The simple definition of dermatitis is inflammation of the skin. Many people think of dermatitis as synonymous with eczema but this is actually not true. Almost any rash can be thought of as a dermatitis based on this definition - including psoriasis, skin cancer, and seborrhea. However, we don't call every rash a dermatitis.
The rash of dermatitis is itchy, red, and may or may not have distinct margins. The specific look of the rash depends on the amount of time it has been present. Acute dermatitis has blisters, subacute dermatitis has scaling and crusting, and chronic dermatitis has lichenification.
There are several distinct types of dermatitis that are delineated by the causative agent or the cellular mechanism responsible for the rash. Examples of specific types of dermatitis are:
- Allergic contact dermatitis - A delayed hypersensitivity reaction involving allergens and antibodies.
- Irritant contact dermatitis - Exposure to irritating chemicals or detergents.
- Atopic dermatitis - An allergic-type reaction that is accompanied by hay fever, asthma, and very dry skin.
- Stasis dermatitis - Occurs on the ankles and lower legs of people with venous insufficiency.
- Diaper dermatitis - A type of irritant dermatitis caused by long exposure of the skin to wet diapers.
- Dyshidrotic dermatitis (pompholyx) A type of dermatitis on the hands or feet that is characterized by redness, scaling, and deep blisters.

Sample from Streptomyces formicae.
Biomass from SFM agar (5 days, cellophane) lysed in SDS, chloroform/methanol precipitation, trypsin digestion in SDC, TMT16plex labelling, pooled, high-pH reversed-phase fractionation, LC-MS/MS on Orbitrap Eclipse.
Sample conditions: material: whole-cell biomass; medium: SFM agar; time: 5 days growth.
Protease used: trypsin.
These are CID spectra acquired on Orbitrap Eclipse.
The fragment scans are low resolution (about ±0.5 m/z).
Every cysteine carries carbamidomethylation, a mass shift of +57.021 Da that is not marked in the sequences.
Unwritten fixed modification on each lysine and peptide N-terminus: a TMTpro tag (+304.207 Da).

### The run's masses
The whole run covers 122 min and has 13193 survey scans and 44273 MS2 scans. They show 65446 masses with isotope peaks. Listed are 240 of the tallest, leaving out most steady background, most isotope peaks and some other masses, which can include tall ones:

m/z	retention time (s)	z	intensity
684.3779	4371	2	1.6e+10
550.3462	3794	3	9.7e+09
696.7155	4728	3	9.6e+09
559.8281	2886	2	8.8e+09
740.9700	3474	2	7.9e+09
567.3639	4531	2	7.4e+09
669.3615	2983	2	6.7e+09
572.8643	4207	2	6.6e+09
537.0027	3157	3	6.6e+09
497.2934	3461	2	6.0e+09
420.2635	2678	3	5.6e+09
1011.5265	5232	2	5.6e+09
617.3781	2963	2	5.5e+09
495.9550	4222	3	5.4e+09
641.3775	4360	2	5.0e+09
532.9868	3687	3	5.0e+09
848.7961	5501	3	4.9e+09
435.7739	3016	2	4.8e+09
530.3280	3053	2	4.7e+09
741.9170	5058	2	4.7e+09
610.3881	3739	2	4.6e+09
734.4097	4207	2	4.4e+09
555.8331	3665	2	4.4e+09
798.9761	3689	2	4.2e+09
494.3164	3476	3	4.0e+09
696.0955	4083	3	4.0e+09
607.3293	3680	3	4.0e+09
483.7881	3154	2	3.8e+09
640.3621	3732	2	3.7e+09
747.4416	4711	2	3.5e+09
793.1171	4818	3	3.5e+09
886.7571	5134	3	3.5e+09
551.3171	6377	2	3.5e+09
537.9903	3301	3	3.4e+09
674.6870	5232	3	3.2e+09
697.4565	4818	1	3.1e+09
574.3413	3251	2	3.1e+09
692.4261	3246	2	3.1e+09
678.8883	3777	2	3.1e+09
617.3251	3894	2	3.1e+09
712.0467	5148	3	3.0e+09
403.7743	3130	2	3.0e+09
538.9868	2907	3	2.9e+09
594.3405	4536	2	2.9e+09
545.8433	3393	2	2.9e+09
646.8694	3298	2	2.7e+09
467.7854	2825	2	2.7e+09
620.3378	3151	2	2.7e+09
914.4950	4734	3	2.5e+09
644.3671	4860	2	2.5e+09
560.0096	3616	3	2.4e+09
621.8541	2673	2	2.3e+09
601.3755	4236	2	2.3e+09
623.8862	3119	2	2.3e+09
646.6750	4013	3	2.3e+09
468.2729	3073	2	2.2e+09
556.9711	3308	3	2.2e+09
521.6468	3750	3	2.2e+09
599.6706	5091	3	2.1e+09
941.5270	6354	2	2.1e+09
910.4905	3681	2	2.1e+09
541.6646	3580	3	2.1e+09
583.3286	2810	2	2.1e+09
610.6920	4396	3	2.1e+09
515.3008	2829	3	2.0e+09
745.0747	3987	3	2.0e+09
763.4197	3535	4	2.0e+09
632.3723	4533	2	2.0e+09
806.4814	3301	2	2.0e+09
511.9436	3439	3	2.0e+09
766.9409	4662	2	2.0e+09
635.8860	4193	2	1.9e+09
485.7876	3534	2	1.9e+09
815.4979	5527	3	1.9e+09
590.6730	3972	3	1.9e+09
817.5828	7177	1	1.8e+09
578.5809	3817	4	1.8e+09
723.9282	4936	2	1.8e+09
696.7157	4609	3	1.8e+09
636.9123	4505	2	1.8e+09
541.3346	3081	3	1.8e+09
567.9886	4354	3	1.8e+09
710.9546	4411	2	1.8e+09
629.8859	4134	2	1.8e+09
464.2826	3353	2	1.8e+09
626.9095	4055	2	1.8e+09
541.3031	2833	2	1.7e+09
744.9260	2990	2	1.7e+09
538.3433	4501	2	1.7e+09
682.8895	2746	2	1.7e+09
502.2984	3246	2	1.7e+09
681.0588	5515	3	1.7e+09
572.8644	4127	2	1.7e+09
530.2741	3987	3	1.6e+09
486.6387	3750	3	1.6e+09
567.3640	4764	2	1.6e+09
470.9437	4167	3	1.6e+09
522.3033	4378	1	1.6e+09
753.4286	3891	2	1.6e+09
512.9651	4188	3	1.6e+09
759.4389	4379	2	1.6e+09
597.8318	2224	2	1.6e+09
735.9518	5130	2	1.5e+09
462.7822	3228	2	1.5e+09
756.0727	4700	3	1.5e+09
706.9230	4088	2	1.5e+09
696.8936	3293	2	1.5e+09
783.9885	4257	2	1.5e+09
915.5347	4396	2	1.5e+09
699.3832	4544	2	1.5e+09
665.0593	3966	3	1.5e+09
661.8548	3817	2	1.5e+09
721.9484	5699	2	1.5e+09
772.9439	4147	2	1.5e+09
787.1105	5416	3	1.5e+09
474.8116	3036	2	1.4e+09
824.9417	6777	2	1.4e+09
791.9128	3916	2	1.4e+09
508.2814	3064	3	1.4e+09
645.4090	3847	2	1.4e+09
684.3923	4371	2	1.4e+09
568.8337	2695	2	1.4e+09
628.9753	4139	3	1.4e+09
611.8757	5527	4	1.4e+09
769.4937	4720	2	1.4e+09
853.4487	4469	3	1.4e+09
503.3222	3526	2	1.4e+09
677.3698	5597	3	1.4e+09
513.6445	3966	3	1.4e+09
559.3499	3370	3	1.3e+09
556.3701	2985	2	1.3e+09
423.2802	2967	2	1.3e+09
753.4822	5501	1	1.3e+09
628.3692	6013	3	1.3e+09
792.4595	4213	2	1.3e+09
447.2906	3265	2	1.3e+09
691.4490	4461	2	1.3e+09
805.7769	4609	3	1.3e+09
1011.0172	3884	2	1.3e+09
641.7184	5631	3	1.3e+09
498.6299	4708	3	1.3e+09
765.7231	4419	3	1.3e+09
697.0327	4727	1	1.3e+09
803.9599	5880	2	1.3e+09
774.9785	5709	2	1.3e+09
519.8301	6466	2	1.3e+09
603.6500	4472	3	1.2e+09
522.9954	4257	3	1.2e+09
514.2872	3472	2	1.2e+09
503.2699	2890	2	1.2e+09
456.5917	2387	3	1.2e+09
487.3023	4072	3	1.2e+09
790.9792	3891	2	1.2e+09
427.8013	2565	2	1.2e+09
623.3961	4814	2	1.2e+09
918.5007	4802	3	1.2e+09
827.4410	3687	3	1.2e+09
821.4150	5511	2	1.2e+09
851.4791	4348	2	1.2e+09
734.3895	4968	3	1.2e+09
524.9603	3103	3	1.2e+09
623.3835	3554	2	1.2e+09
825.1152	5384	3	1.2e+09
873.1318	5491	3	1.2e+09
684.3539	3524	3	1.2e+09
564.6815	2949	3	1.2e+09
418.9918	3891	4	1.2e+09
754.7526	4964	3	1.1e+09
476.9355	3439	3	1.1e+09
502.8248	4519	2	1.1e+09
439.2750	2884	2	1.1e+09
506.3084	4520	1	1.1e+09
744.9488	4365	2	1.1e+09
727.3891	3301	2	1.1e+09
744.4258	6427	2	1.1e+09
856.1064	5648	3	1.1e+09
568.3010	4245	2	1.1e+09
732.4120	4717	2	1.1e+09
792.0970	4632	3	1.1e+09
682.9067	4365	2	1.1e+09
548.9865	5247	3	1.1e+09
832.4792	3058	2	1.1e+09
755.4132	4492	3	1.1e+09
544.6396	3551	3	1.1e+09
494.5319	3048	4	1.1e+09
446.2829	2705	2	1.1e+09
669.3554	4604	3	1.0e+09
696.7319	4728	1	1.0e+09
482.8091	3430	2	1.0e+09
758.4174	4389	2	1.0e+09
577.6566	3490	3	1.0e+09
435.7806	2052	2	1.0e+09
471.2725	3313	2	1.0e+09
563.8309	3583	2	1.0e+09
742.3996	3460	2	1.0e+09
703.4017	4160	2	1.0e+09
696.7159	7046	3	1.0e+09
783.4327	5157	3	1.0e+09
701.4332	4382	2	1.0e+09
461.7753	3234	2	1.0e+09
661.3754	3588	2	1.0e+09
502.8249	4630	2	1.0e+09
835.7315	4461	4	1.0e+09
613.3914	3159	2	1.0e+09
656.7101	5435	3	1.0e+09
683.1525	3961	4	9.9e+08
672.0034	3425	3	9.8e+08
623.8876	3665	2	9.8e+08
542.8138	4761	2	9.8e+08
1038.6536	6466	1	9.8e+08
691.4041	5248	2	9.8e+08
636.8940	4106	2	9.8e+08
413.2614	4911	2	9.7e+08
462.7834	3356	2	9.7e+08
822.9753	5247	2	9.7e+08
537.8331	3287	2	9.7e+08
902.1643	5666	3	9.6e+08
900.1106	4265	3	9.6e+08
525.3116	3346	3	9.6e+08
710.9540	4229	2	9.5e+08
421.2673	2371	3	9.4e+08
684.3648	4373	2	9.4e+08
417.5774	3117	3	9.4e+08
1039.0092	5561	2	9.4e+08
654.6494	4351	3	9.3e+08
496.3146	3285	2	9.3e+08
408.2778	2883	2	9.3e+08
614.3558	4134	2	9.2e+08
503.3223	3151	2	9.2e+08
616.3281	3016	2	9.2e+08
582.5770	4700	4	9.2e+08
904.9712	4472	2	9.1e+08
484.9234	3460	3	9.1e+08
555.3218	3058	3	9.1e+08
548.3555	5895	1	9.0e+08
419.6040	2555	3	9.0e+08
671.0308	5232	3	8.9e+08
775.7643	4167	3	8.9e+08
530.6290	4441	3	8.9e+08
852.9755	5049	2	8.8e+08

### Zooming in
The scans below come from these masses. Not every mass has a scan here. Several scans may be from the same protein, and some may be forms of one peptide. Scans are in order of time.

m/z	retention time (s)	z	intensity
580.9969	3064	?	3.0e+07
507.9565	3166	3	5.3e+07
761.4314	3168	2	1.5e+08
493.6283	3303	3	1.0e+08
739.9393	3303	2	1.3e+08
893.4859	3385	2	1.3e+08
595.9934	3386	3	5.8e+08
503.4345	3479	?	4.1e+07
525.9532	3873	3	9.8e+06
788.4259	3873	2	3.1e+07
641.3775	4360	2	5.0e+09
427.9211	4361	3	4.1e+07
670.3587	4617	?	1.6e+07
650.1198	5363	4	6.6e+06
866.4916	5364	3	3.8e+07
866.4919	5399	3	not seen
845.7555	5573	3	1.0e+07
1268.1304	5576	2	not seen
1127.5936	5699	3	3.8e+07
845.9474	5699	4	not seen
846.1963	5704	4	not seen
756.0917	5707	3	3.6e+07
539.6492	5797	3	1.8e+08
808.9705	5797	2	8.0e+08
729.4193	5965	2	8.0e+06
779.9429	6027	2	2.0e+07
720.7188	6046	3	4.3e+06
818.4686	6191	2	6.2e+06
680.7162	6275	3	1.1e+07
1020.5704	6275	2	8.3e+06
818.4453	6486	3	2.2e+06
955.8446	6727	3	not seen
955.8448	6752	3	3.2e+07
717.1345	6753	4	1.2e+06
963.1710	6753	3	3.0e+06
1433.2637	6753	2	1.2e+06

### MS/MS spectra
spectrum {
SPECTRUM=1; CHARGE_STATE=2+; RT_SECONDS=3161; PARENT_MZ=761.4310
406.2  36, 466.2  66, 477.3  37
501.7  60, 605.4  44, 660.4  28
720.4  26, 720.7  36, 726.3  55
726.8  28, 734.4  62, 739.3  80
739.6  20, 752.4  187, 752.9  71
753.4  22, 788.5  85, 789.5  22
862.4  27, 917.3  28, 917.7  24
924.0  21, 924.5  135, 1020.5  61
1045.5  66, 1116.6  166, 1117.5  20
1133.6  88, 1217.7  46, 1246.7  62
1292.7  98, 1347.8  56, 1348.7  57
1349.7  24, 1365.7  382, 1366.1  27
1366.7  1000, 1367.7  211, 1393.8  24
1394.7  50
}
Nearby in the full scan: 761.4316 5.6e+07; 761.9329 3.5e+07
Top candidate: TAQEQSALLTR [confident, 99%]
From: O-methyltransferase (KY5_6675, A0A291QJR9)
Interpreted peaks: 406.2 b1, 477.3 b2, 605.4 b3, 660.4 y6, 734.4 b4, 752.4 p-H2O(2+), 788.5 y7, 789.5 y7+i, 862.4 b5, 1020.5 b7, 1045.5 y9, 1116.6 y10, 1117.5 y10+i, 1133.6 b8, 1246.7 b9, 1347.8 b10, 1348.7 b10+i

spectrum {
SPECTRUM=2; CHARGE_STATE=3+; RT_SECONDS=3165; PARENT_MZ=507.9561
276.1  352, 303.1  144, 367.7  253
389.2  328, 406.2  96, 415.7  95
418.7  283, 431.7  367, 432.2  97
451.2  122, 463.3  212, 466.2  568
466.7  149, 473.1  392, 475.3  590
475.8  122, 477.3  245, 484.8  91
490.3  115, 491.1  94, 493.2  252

- Nummular dermatitis Coin shaped patches that occur anywhere on the body in relation to dry skin.
- Seborrheic dermatitis (cradle cap) Yellow, greasy scales like dandruff on the scalp and hair-bearing areas of the head, neck, and upper chest.
- Autosensitization dermatitis (Id reaction) An itchy rash that occurs in response to an intense inflammatory process somewhere else on the body, especially fungal infections.
- Lichen simplex chronicus A rash caused by long-term scratching of an area producing thickened skin.
Generally, dermatitis is diagnosed clinically, meaning based on the history and appearance of the rash. If possible, the exact type of dermatitis is delineated, but sometimes it is difficult to tell the difference between the dermatitis types. There are very few tests performed that help clarify the type of dermatitis. Some examples of tests that may help with diagnosis are skin tests for contact or atopic dermatitis or a KOH test identifying a fungal infection.
Dermatitis is best treated if the type is known. However, there are measures that can be taken to improve symptoms even if the exact dermatitis type is not known.
- Keep skin as moisturized as possible as dry skin causes cracks in the outer layer inhibiting the barrier function of the skin.
- Reduce itching and scratching with topical medications or antihistamines.
- Avoid irritating and drying substances such as perfumes or harsh detergents.
- Treat other rashes, especially fungal infections, even though they may not seem related.
Topical Steroids and Dermatitis
Topical steroids are often used to treat dermatitis. Topical steroids come in different strengths and can have significant side effects. All topical steroids except Hydrocortisone cream must be prescribed by a health care provider.